You can see some information about the program on-line at the Ohawe Sholam website, here.

The cost of the whole enterprise, both financially and in terms of my time, was minimal.
The benefit to individual participants was that they sat down to learn a fixed amount during a fixed period of time.
The benefit to the community was that it helped create an atmosphere of learning, and drew new people into the program each time.

Low cost, big shul and communal benefit… what more could you want?

Tuesday, December 18, 2007

A World Without Gifts?

This, unlike much of the other material posted so far on this blog, was not a derashah; it’s just a thought which may, one day, make it into a speech…or not.

I plead guilty to the charge of humbuggery.

Presents beget the expectation of more presents; the more gifts my children receive from our relatives, the more they expect to receive tomorrow, and the next day, and the next. And so I have soured on the whole gift-giving phenomenon; I feel it spoils kids (and adults!), conditioning them to expect such favors incessantly.

Obviously, this is inspired somewhat by the just-past Chanukah celebration, but it applies year-round – birthdays, random visits from family, even lollipops in shul.

Still, I can’t go too far along those lines without remembering that Judaism revolves around gift-giving.

Avraham gives presents to the children of his concubines, and Yaakov gives Yosef a special tunic. Granted the tunic didn’t work out so well, it’s the thought that counts, right?

We give gifts of food on Purim, as prescribed in Megilat Esther. All year round we give gifts of tzedakah to those in need, and we also have a special mitzvah of tzedakah gifts on Purim.

Farmers are expected to provide מתנות עניים, gifts for the needy, from their fields – the Peah corner of the field, the gleanings, etc. All of us are expected to provide מתנות כהונה, gifts for Kohanim, from produce as well as from animals.

The gemara says one ought to give his family members gifts for each Yom Tov, to increase their holiday joy. The gemara even offers gift ideas – toys for kids, new clothes for women, and wine for men (but please, give non-alcoholic grape juice for those who are sensitive to wine!).

Part of our emphasis on gifts relates to social bonding – people feel close to those whom they have helped, and, per Rav Dessler in Michtav meiEliyahu, people feel close to those whom they have helped. (I believe strongly in this latter idea; this seems to me to be a function of a degree of cognitive dissonance. I helped them, they must be worthy of help and they must be close to me.)

But I think part of it is also a way to build up generosity toward HaShem. The korban is the ultimate gift, a way to “give to Gd,” if such a thing were possible. We offer something of our own to Gd, as a way to demonstrate love – and the more familiar we are with giving away something of our own, the more readily this act will come to us. This is somewhat reminiscent of the practice of honoring parents as a means to sensitize ourselves to honoring our Creator.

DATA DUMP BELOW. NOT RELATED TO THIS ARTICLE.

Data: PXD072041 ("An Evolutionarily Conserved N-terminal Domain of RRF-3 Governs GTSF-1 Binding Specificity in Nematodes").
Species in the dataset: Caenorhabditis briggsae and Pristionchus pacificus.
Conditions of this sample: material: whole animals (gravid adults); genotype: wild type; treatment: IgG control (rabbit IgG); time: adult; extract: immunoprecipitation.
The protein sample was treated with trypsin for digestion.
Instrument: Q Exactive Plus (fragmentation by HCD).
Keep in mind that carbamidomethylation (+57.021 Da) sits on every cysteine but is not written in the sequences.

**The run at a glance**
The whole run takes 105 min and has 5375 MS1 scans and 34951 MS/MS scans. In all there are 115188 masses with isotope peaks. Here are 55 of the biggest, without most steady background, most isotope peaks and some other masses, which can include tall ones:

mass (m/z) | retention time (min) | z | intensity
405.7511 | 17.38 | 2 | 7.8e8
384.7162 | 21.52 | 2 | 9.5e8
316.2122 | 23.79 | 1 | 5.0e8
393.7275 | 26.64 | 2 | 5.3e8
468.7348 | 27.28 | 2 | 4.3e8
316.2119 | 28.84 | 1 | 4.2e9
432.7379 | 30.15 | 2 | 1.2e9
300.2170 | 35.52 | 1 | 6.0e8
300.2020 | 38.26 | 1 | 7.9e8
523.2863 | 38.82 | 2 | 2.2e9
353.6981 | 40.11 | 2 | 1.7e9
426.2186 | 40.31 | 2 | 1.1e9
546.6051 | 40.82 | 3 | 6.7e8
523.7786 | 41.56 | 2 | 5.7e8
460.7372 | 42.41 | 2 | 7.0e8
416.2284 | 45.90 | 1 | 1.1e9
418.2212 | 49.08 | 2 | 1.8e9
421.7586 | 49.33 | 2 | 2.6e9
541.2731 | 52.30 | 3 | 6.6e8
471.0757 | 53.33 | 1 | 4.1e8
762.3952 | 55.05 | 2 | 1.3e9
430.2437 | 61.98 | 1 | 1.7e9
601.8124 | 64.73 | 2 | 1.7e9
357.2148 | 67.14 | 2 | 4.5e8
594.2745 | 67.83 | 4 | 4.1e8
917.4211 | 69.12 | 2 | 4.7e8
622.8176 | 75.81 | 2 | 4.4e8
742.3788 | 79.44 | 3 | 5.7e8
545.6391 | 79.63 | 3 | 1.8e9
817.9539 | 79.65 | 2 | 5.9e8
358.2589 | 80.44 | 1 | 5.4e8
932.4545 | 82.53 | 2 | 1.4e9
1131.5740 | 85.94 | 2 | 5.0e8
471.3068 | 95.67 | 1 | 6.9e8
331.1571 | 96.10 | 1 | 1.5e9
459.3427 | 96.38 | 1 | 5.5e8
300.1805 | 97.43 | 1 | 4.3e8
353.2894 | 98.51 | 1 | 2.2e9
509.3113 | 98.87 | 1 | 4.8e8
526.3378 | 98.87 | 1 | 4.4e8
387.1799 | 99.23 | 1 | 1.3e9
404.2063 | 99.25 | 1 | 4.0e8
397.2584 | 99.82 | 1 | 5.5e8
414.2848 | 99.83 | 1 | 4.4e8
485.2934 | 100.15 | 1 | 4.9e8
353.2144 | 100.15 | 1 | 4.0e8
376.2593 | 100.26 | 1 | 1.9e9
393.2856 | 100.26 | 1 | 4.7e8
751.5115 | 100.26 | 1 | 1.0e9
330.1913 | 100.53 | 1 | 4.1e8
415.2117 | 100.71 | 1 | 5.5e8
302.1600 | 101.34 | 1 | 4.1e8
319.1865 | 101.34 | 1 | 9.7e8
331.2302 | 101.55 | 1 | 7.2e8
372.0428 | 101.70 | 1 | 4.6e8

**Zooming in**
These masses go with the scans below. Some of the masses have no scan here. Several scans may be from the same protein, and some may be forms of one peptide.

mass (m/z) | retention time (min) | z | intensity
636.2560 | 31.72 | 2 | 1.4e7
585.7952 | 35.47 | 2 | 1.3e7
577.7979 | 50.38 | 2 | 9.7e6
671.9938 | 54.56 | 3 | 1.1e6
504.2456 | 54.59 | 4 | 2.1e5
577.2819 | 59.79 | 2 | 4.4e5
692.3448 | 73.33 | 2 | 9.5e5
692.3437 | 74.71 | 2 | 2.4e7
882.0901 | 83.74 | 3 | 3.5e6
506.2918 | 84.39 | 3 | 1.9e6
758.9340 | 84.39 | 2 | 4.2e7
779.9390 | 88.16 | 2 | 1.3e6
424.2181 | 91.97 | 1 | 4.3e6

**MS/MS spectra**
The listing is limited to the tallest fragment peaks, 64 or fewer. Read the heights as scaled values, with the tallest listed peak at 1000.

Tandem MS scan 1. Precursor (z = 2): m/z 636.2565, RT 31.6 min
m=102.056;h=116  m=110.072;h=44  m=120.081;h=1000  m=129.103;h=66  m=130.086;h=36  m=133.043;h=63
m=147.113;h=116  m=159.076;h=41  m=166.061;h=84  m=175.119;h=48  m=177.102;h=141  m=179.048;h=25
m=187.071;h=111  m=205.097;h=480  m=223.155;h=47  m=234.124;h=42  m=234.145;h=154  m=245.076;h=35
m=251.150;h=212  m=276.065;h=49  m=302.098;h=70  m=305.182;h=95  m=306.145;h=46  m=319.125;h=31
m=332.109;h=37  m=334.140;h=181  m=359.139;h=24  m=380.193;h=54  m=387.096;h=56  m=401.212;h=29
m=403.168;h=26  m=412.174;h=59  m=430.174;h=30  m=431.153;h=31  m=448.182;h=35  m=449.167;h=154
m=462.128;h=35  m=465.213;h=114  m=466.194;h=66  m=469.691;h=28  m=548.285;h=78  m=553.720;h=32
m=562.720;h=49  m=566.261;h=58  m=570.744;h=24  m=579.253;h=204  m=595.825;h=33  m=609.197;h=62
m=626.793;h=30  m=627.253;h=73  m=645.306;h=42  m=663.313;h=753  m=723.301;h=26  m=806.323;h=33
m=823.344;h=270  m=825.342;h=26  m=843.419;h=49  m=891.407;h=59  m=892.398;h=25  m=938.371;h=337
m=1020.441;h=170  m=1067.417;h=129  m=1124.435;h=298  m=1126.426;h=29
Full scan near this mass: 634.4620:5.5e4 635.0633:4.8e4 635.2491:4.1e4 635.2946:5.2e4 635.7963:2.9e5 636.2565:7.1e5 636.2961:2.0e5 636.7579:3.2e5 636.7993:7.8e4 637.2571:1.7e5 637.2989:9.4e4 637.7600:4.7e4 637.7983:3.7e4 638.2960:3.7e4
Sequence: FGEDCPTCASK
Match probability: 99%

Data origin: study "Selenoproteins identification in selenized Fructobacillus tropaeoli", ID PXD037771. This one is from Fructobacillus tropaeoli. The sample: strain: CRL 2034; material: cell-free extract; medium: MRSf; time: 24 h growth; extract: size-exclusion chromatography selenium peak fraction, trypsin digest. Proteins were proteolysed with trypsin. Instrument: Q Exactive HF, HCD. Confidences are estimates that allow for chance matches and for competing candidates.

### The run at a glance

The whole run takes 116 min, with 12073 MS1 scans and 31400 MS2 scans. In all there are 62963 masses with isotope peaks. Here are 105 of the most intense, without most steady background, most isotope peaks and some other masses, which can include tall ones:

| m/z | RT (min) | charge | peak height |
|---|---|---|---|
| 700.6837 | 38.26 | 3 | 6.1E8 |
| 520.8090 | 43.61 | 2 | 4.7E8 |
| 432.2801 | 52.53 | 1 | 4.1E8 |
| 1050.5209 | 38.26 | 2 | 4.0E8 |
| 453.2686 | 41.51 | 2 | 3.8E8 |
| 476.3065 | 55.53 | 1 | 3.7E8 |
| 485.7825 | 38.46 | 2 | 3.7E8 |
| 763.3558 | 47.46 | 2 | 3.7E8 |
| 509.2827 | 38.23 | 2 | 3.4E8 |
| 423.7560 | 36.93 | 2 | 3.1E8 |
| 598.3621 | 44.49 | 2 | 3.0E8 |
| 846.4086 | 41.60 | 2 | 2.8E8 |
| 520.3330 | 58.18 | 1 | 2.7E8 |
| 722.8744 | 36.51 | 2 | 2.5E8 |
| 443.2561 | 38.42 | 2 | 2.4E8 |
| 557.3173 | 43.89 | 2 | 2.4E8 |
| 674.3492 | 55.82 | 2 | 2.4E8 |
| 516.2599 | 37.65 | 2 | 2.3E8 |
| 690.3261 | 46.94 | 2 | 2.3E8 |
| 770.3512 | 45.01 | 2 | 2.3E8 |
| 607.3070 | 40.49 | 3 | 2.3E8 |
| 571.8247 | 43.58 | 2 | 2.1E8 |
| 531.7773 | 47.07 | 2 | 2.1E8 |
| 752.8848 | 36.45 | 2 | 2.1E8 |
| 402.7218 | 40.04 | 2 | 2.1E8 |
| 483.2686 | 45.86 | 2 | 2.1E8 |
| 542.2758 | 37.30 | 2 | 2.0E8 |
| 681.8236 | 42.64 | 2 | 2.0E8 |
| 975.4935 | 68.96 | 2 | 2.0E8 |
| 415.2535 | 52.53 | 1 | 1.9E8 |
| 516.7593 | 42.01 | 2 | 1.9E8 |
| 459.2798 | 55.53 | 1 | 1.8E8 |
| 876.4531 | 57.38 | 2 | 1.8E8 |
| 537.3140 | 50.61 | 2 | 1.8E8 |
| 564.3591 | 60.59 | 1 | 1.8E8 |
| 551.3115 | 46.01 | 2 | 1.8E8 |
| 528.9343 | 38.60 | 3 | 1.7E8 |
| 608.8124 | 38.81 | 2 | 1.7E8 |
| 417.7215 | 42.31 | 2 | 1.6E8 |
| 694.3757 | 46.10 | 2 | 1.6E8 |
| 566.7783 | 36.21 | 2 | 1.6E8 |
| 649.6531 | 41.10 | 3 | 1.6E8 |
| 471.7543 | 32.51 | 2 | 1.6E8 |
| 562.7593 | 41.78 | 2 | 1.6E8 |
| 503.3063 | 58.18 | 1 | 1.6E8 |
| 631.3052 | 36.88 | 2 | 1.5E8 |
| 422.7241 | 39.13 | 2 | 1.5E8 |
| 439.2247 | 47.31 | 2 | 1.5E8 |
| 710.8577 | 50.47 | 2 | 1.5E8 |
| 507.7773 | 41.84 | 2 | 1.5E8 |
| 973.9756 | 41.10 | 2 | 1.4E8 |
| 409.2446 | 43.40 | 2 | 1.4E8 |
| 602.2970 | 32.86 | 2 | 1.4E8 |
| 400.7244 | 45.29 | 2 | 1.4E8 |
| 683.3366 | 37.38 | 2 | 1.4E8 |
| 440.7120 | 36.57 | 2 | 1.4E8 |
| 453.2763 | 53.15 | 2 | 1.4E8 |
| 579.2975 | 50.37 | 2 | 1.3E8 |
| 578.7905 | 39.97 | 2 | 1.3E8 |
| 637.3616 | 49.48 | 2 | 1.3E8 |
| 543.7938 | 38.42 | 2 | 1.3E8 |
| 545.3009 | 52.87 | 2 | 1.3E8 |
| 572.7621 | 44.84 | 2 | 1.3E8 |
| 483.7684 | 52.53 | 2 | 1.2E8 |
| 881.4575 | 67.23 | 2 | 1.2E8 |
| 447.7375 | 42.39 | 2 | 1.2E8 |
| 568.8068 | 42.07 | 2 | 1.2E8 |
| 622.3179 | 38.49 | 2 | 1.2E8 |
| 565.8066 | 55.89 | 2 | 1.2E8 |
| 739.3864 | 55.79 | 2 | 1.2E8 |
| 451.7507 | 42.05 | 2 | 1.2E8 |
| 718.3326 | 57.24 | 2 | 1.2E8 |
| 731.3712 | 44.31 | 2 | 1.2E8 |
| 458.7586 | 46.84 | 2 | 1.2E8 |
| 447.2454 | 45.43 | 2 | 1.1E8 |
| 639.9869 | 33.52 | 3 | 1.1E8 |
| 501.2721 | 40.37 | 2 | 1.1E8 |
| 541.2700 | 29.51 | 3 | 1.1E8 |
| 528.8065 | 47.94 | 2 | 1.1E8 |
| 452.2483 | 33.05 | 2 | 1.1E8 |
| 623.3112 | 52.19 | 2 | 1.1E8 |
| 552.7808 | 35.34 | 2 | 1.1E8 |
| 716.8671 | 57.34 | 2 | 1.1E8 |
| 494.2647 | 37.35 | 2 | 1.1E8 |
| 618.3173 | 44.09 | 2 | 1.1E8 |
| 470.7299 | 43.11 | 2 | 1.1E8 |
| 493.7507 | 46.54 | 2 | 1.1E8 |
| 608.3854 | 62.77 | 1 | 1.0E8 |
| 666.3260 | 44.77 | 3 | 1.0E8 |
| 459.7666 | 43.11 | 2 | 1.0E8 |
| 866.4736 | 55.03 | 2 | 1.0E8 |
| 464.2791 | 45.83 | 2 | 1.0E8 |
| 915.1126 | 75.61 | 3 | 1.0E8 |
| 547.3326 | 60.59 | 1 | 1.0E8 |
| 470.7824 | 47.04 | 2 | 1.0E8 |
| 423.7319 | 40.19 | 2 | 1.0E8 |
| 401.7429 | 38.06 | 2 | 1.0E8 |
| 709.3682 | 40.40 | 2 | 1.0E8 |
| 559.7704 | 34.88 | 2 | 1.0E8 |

So I’ll live with the whole gift phenomenon, and muddle through it. But I really would be happier if my kids would learn to give – to friends and to Gd - rather than to receive.

Sunday, December 16, 2007

Derashah: Vayyetze 5768: The Selfless Mikdash

The Derashah:

The story of the site of the Beit haMikdash
Thousands of years ago, they say, two brothers lived on either side of a hill. One brother had a wife and many children, the other brother lived alone. Each brother brought home an excellent harvest. The brother with the large family said to himself, “My brother lives alone, he should at least have wealth,” and so he decided to secretly bring his brother grain, in the middle of the night. The brother who lived alone said to himself, “My brother has to support an entire family,” and decided to secretly bring him grain, in the middle of the night. The two were surprised to meet each other in the middle. They embraced, and Gd declared that on the spot of their selflessness, the Beis haMikdash would be built.
Of course, there’s also a second version of that story, in which the brother with the large family said to himself, “My brother has no one to support, he doesn’t need all that grain.” The brother who lived alone said to himself, “My brother has a huge family, his kids can work for him; I need the grain more.” And so each set out for the other side, to steal the other’s grain for himself. The two met in the middle and fought, and Gd declared that on that spot, the Kenesset would be built.

The flaws of the story
But all kidding aside, the story of the brothers is obviously not consistent with Torah.
The Torah tells us how the spot of the Beis haMikdash was selected - it was the spot at which Avraham offered his son, Yitzchak, as a gift to Gd! According to the midrash, this was also the spot at which Yaakov declared, in this morning’s parshah, that he would give Gd 1/10 of everything Gd would provide him! Apparently, this spot was selected for the relationship between Man and Gd, not for the relationship between people!
And, of course, from a historical perspective, the story seems to have started as an Arab legend about Al-Aqsa, not a Jewish story about the Beis haMikdash.

The point that resonates: Selflessness